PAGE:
Summer had come. Over the rooftops Elweiss could see mountains green-flushed in the sunlight. The air was so warm that she flung her riding-cloak back over her shoulders.
It was Market Day, and the Street of the Grocers was overflowing with townspeople. The air was filled with the voices of hawkers and wine criers, the murmur of bargaining, the nervous exclamations of geese or goats, and through it all the smells, sweet smells, of meat and spices and wood smoke. There was hardly room for the horses to pass. One of the guards sounded his horn and shouted to make way, but though a low whisper rippled through the crowd—“The White Lady is here!”—and though they jostled faster, Elweiss still could not push through the throng.
“Make way for the Princess Elweiss!” cried the guard again, and set horn to lips, though to little result.
“It is no use,” she said, and pointed. “We will go to the backroads through Hangman’s Square.”
The crowd thinned as they passed through the Merchant’s Quarter, and Hangman’s Square was empty, except for a boy running past on some errand, and an old woman sweeping out the entrance to a smithie. The gallows that Elweiss remembered from childhood stood no longer. In their place stood a single upright post, like a ship’s mast or maypole. Its wood was blackened, and something lay in a heap about its base: charred sticks and ash.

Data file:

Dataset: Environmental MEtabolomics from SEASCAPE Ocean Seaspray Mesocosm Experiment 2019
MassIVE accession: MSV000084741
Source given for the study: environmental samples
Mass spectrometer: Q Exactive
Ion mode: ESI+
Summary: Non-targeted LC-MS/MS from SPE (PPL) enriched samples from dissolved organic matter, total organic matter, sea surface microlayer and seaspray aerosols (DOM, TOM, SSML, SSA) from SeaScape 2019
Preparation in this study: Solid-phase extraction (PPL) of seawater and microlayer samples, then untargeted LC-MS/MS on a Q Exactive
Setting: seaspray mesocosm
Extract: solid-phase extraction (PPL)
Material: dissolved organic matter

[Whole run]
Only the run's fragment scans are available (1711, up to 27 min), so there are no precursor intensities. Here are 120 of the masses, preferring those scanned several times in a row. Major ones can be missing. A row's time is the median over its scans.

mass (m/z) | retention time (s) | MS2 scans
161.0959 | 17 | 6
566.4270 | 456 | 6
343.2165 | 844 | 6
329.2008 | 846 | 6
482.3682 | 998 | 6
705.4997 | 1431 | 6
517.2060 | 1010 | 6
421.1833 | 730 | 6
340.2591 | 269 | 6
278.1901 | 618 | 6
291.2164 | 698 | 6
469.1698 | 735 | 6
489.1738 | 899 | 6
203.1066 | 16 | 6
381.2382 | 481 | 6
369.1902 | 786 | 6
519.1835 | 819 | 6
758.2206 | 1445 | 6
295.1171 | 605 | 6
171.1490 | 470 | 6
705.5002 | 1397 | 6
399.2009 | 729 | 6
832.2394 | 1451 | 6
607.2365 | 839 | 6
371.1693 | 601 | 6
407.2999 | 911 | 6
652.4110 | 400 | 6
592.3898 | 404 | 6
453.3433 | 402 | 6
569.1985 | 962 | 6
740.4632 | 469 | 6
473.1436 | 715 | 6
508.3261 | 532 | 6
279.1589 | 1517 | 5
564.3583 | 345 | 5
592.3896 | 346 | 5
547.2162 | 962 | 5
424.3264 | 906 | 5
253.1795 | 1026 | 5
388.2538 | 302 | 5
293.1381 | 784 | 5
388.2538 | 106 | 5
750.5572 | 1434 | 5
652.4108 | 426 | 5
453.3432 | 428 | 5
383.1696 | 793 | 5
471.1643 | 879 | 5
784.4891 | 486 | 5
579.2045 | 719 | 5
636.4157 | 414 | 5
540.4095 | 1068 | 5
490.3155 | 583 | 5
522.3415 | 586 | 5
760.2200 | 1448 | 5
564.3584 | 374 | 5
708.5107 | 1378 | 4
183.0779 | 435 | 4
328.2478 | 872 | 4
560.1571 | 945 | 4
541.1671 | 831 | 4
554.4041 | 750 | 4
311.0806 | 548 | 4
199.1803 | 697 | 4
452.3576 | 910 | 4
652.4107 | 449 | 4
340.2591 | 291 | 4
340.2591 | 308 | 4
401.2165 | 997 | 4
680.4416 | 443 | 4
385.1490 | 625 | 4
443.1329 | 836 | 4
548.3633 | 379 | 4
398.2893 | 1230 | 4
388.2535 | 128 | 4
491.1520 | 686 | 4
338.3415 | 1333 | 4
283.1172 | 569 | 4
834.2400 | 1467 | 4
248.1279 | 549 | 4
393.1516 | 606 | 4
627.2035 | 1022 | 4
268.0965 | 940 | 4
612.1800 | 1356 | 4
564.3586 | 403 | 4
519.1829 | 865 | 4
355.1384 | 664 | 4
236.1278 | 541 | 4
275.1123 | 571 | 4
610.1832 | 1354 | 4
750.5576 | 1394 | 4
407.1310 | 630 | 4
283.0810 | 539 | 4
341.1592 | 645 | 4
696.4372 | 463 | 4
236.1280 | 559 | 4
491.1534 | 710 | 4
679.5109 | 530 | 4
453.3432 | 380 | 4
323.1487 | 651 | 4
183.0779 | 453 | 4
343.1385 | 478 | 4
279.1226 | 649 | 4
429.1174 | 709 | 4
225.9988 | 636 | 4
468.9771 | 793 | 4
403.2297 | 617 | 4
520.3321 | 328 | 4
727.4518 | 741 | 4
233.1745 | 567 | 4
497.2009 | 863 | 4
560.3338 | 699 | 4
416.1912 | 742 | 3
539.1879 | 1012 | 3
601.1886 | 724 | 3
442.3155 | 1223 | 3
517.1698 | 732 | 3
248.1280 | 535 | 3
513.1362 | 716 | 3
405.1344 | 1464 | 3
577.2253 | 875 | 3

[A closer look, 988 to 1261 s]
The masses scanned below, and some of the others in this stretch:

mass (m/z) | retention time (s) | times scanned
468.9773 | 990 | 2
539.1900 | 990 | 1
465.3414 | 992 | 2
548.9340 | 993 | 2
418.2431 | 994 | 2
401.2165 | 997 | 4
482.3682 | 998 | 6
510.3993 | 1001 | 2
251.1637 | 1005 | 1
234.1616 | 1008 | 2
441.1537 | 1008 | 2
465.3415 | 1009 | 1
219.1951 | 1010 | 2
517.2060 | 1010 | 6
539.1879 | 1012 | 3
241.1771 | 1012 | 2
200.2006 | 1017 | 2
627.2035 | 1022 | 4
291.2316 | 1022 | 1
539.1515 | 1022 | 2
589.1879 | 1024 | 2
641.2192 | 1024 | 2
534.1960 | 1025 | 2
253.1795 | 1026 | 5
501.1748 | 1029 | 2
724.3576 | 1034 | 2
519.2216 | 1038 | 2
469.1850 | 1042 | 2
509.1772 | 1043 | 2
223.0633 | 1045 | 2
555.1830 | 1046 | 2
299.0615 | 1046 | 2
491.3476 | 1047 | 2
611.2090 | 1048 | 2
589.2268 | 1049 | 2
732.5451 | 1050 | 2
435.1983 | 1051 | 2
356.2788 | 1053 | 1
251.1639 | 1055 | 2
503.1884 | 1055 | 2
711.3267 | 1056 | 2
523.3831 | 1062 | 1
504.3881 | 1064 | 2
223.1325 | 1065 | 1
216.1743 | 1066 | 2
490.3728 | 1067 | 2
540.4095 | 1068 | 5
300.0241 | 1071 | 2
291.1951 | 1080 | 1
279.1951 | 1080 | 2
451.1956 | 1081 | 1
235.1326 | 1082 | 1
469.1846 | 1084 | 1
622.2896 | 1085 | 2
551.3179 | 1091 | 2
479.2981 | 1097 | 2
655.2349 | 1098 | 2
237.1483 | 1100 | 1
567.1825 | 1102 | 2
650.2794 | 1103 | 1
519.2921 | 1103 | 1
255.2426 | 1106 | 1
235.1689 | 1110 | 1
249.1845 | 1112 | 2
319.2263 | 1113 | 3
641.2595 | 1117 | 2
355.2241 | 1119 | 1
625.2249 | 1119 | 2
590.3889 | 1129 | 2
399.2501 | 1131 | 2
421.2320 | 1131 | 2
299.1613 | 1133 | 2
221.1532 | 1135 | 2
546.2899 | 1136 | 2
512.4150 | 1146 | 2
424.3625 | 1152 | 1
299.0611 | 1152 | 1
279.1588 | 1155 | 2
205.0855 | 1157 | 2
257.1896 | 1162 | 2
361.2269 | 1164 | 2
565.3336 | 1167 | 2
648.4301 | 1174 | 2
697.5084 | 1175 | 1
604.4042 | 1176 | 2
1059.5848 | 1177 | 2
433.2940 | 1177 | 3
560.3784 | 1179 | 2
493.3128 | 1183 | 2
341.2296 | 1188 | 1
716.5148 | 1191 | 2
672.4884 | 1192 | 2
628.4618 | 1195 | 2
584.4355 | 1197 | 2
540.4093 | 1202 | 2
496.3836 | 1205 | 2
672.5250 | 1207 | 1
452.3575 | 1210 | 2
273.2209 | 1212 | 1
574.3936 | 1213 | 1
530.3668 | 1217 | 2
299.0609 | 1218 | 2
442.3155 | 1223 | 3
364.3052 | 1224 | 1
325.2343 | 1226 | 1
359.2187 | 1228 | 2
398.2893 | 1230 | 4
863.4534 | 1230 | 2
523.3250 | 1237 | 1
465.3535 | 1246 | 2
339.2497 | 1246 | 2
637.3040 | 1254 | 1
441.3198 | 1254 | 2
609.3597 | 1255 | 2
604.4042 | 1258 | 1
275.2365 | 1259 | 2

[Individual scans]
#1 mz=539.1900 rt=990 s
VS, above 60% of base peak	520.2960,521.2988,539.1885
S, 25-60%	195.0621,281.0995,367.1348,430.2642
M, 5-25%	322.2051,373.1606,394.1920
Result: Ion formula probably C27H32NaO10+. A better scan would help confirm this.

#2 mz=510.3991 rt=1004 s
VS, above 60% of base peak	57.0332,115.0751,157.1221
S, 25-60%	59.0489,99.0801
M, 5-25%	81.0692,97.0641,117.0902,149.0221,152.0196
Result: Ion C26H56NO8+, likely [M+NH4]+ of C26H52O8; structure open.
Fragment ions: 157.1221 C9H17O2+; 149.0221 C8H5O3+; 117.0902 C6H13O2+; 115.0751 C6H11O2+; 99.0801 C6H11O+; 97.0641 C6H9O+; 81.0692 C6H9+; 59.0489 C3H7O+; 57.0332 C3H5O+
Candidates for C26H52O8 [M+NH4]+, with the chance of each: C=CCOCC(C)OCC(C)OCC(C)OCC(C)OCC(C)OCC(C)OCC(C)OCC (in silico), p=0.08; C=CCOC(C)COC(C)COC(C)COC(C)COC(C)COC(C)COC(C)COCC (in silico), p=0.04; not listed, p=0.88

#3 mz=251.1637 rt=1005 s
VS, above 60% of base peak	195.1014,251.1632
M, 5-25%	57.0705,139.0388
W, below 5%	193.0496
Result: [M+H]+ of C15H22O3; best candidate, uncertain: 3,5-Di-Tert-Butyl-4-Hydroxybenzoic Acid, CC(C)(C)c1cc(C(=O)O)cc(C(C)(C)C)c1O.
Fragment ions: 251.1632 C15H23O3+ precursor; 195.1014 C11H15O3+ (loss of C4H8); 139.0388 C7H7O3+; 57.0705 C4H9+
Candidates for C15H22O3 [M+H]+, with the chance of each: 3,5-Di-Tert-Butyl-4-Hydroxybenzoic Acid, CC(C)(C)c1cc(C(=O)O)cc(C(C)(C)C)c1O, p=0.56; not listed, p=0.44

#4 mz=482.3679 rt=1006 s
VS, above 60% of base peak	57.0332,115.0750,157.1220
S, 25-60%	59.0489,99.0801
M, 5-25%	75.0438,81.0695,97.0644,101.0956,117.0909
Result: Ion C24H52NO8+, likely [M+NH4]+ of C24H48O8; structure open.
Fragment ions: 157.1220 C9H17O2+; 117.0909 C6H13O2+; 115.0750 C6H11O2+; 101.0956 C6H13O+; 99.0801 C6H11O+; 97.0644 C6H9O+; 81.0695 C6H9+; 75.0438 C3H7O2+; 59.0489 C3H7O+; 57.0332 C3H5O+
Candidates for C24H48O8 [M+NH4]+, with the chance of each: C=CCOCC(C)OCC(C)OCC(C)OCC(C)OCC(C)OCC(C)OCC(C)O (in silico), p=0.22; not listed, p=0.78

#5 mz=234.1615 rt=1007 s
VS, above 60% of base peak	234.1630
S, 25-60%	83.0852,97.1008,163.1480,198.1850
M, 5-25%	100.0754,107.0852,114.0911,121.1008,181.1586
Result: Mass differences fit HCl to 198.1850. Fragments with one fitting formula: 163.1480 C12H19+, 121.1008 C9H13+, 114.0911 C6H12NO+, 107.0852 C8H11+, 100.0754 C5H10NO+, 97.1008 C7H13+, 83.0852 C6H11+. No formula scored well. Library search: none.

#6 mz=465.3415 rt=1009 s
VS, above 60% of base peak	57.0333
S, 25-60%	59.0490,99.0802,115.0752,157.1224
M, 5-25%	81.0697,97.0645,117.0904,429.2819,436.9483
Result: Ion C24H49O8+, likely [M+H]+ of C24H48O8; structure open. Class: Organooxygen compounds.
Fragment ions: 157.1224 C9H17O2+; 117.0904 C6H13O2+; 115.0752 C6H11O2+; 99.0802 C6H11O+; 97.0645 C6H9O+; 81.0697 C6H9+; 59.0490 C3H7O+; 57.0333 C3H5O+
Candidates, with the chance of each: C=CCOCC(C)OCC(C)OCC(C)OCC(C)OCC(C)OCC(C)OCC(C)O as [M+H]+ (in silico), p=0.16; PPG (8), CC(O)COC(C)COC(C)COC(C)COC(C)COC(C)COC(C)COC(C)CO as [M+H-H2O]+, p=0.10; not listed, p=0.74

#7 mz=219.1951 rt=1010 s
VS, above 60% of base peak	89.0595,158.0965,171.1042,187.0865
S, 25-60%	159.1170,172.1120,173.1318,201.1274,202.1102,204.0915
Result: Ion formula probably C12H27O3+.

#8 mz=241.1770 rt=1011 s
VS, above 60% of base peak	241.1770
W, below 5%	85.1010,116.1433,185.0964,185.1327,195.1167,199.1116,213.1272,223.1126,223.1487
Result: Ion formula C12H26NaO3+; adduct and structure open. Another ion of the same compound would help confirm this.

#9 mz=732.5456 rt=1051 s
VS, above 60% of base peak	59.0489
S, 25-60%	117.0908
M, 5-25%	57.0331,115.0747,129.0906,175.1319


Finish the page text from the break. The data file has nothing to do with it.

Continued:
“What is that?” Elweiss asked as they rode through the square. At first she received no answer, and turned in her saddle in time to see a look pass between the guards.
“A post, m’lady,” said one.
“Yes, I can see that. Why is it here? Where are the gallows?”
When they said nothing, she stopped her mare and looked at the woman across the square. “Hoy! What is this here?”
“It is the old Queen,” said the woman, squinting at Elweiss without recognition.
“The old Queen?”
“Aye. Her as was mother to the White Lady, and what ruled before the Prince come.”
Elweiss paused, not understanding. She dismounted and walked over to the post, touching the wood, looking at the heavy chain wrapped around it. She bent down and picked up one of the burnt stick-like things. Some of the caked ash fell away from it. Elweiss leapt up, the bone falling from her hand to clatter on the flagstones.
She must have backed away, because she suddenly collided with one of her guards. He reached out to steady her but she pushed him away. “Bury it.”
Elweiss was already scrambling back into her saddle. “Idon’tcarejustburyit!”
She left the guards there, agape, unsure. She rode away without them, heading back to the castle as fast as she could ride.
Copyright 2005 © Chris Russo Don’t plagerize yada yada yada…